2015_08_31_13_52_19 2015_08_31_13_52_43 Once again, on September 11, 2016 several dozen Trinity parishoners got an incredible chance to worship at the 18th century Old Anglican Chapel in Penhook, VA.

In 2011, Virginia residents Dr. and Mrs. J. Francis Amos bought the 242 year old chapel and worked hard to capture much of the its history. In short order after purchasing the property, Dr. Amos recruited and organized a large contingent of multi-skilled volunteers who shared his passion for local history. Dr. and Mrs. Amos are pictured to the below right, alongside his cousin on Dr Amos’ left – our own Trinity family member Carol Lee. img_4449

Trinity had our first opportunity to worship at the chapel in August 2015, when a family friend of Dr. and Mrs. Amos’ who greeted everyone at the door (pictured above). He wore clothing typical of the era and offered a copy of the chapel’s history, excerpts from which are captured in the following paragraphs.img_4342

The church building itself remained in its original state until the 1950’s except for a replaced and lowered tin roof, replaced floor, pews and enlarged windows. Then additions included bathrooms, an extended pulpit, an exterior preacher’s stand, picnic shelter and baptistry.img_43682015_08_31_13_52_23 Using only his own resources and/or donations in materials, skills and architectural knowledge from the 17th century, the team of (mostly) Virginia residents set about to restore the chapel. Two volunteers of special note img_4455were brothers Carl and Gerald Kirk, who were involved in every aspect of the restoration from the beginning, including developing innovative techniques for restoration projects. Dr. Amos, Carl and Gerald are pictured in the picture above.  Mrs. Amos is exiting the chapel behind them and to their left.

img_4401Kevin Hunt of the prestigious Hunt Brothers Construction co., Inc. volunteered every Saturday for years to ensure the building’s structural integrity. Rick Frye was noted for his masterful carpentry and made sure the windows, pulpit, and desk were made to 18th century specifications. Jerry and Perry Adcock provided expert carpentry skills for weatherboarding the church as well as for reconstructing the ‘necessary house’. The Adcock brothers also made sure the 057electrical and plumbing were done to code. Significant contributors from Trinity include Johnnie Ferguson, Ferguson Land and Lumber, Clyde Perdue, Attorney, and Anne Carter Lee Gravely, Architectural Historian.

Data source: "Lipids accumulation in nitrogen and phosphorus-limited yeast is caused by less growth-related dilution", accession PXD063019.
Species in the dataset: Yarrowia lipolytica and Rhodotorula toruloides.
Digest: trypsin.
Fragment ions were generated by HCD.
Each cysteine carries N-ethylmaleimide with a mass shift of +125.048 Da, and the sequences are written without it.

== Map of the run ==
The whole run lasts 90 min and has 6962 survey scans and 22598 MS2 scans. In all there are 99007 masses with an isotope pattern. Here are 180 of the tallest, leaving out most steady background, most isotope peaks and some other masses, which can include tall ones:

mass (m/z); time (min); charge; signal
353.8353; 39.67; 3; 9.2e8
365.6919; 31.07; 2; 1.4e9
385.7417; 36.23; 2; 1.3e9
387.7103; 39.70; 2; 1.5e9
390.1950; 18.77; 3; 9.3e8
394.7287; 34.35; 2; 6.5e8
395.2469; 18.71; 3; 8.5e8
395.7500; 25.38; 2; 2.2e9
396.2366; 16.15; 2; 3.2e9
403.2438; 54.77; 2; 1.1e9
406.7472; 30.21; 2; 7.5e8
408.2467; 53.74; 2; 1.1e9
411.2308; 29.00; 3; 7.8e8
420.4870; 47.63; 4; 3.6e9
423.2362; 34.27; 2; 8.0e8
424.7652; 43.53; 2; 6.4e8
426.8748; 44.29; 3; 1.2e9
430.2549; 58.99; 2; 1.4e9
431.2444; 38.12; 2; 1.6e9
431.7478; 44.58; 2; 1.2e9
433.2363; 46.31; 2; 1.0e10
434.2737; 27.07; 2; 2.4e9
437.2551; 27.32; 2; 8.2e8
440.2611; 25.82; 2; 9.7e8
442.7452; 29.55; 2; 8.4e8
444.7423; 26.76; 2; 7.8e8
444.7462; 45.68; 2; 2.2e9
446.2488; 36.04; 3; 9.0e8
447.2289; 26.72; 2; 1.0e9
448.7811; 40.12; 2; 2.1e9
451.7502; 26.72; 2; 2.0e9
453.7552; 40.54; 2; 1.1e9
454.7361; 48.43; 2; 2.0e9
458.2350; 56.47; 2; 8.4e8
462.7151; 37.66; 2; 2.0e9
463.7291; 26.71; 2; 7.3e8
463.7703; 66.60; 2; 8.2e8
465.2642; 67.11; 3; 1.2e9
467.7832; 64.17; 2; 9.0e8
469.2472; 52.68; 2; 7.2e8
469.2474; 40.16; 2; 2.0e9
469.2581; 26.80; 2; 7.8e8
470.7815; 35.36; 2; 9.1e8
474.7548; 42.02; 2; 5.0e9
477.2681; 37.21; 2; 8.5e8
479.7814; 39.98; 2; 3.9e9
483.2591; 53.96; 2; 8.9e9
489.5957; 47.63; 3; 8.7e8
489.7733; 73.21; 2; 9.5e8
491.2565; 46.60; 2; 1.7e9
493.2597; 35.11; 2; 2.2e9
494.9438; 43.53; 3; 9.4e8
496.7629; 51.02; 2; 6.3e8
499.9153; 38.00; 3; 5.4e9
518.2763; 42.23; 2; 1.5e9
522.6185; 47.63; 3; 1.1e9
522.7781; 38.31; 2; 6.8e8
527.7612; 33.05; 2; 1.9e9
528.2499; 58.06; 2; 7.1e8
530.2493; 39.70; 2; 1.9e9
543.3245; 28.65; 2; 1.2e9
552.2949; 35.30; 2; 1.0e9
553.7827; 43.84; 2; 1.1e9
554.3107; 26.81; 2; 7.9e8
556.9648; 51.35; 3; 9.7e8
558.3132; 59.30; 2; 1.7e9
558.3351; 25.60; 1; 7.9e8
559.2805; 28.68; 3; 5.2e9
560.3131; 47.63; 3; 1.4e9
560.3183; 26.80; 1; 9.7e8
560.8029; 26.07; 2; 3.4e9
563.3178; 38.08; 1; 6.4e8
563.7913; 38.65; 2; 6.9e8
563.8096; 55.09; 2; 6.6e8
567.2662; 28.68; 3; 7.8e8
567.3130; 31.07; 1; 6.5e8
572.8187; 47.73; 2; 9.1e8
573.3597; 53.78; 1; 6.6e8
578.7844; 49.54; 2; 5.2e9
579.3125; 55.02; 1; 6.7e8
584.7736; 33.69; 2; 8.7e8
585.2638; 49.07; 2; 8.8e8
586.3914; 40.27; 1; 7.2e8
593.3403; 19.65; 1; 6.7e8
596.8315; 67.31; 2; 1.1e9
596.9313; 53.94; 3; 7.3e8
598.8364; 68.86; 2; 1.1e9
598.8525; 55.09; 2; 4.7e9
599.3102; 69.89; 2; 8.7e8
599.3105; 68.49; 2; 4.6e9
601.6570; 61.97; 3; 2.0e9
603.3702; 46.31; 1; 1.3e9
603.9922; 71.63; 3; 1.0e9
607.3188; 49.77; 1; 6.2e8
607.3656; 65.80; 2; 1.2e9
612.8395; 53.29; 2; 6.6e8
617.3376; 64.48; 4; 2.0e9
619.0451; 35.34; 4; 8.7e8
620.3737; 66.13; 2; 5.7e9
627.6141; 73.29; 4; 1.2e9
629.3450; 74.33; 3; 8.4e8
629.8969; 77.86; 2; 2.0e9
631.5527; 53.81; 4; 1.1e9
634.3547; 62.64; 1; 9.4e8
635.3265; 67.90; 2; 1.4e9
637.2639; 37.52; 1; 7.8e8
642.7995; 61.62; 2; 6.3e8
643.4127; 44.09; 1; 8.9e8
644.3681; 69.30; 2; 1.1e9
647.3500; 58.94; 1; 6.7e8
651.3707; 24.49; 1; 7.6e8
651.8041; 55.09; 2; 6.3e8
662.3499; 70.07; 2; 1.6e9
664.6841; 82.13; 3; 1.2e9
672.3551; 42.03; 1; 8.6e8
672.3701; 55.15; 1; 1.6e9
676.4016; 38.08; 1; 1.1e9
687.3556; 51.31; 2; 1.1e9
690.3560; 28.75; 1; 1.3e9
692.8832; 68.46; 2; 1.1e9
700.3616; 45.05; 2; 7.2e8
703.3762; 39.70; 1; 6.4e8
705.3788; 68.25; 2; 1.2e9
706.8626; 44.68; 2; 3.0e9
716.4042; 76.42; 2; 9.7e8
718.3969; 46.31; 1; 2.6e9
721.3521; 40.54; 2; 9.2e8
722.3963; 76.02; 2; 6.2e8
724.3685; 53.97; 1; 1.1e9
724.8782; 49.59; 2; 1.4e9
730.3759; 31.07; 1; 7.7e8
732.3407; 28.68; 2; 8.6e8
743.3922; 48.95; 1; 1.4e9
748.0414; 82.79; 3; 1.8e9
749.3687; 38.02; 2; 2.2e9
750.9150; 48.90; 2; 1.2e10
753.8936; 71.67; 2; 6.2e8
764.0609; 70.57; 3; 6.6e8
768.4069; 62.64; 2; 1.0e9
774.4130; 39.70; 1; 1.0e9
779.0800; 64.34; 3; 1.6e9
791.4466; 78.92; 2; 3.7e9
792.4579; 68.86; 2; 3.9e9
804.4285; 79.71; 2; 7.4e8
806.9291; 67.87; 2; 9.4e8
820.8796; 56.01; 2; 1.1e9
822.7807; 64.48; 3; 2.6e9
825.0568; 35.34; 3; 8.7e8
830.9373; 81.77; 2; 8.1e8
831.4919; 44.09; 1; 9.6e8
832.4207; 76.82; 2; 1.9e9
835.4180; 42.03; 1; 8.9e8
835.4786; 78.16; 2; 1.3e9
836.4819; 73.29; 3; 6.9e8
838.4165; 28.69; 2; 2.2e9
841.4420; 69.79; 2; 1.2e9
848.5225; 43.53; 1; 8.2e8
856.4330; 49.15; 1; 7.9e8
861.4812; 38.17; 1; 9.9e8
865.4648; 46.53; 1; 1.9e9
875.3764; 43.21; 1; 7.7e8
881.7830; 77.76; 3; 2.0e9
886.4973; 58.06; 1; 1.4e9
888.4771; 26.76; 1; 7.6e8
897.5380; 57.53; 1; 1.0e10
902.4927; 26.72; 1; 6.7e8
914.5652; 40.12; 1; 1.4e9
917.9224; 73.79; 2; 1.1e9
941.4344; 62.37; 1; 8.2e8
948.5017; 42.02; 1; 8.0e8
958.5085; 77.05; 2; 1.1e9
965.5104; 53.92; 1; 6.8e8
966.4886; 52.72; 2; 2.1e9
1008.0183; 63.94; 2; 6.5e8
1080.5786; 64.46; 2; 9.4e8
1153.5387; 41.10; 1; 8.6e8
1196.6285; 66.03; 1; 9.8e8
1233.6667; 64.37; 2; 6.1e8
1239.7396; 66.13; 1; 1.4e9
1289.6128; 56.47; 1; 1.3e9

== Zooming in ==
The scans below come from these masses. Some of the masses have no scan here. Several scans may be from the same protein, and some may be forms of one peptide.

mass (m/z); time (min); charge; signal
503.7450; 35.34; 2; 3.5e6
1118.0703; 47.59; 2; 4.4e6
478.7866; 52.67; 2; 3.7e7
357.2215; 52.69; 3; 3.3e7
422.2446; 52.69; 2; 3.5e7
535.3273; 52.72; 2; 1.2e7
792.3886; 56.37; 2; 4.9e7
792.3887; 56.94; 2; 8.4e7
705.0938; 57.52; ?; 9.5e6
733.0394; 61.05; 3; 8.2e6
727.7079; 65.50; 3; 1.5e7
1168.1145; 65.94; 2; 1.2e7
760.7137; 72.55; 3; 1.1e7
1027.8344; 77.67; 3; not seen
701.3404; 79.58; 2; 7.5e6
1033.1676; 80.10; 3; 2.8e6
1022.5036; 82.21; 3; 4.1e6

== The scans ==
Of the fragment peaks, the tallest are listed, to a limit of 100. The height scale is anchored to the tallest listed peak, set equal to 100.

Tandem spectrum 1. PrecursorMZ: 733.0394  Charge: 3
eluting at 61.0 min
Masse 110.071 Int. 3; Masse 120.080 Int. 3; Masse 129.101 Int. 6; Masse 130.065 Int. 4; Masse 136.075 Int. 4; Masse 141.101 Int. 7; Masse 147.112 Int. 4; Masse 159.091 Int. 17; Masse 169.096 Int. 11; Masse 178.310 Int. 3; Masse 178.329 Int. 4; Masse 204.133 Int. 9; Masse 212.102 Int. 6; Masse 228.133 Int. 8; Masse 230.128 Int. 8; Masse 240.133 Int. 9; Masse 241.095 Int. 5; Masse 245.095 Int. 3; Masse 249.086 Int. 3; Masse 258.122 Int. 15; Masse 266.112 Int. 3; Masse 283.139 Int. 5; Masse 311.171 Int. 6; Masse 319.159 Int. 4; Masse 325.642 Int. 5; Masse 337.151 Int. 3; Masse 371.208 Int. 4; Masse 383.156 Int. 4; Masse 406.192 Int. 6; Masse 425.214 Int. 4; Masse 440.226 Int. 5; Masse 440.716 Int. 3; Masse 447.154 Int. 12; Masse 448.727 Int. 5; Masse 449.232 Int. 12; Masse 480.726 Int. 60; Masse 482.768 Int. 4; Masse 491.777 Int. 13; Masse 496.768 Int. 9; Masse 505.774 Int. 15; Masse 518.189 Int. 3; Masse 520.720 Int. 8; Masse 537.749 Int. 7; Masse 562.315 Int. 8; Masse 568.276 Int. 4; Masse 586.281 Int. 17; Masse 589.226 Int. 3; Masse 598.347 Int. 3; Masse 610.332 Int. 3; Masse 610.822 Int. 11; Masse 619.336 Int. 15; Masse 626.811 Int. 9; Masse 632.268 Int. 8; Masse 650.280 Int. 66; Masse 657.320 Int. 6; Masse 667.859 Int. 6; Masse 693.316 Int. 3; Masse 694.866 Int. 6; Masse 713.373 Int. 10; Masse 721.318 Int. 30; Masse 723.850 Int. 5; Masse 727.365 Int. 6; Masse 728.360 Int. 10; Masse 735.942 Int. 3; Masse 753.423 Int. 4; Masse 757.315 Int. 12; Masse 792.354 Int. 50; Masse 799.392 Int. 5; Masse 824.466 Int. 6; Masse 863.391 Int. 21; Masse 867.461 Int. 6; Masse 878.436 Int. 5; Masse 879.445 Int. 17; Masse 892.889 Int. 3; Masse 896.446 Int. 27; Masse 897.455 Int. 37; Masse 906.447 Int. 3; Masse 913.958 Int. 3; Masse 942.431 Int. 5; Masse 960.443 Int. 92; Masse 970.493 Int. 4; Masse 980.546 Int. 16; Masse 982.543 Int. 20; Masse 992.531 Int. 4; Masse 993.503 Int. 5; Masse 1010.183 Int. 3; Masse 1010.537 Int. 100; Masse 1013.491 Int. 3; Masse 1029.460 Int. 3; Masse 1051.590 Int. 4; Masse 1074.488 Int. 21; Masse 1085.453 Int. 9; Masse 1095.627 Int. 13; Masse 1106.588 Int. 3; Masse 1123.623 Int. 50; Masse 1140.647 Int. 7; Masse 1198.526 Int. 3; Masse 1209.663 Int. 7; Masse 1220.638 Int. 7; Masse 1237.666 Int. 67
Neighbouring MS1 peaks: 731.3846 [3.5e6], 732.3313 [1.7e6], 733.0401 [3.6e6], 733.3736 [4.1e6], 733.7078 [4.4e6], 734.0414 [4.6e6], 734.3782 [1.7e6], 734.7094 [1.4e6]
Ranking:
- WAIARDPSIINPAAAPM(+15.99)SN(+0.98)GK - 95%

img_4474At the time the Snow Creek Chapel was erected in 1753, members included the first settlers of Halifax County, which included the counties of Franklin, Henry, Patrick, and Pittsylvania. At that time there were 624 tithes. A tithe was anyone over sixteen, white or black, except women unless they had a business. Regardless of ones religious preference, tithes were required to pay taxes annually to the Church of England (Anglican Church). The Vestry set the rate for each tithe by dividing the Parish expenses by the number of tithes – for 1753 this was 20 lbs. of tobacco. One was required to attend Anglican services at least one every four Sundays, but this was infrequently enforced on the frontier.2015_08_31_13_52_35

img_4445Worship was typically Anglican. Sermons lasted 20 minutes. Men and women sat separate on pews with a thick 16 inch seat and a two splat back which faced the pulpit. In the back sat slaves and free blacks. In 1776 40% of Virginia’s population was black. Most of this population was more attracted to outdoor traveling preachers such as Baptist or Methodist, who focused on the message of God’s equal love, deliverance from persecution and salvation by faith.

img_4500The chapel’s original burying ground is located to the left of the current entrance, in the pines and under the current road. The ancient roadbed @ the SW corner of the lot is believed to be a remnant of the Pigg River Road. This road and several others provided a major East – West route through Franklin County, and the Old Chapel became a familiar landmark along the road. The last member of Old Chapel Church, Mrs. Virginal Kelley, passed in 2009 at the age of 95.

Finally, Dr Amos and his team collected many artifacts that are historically representative of the chapel’s era.  They are displayed in a large glass-enclosed case near the front entrance to the chapel.  Some of them are featured below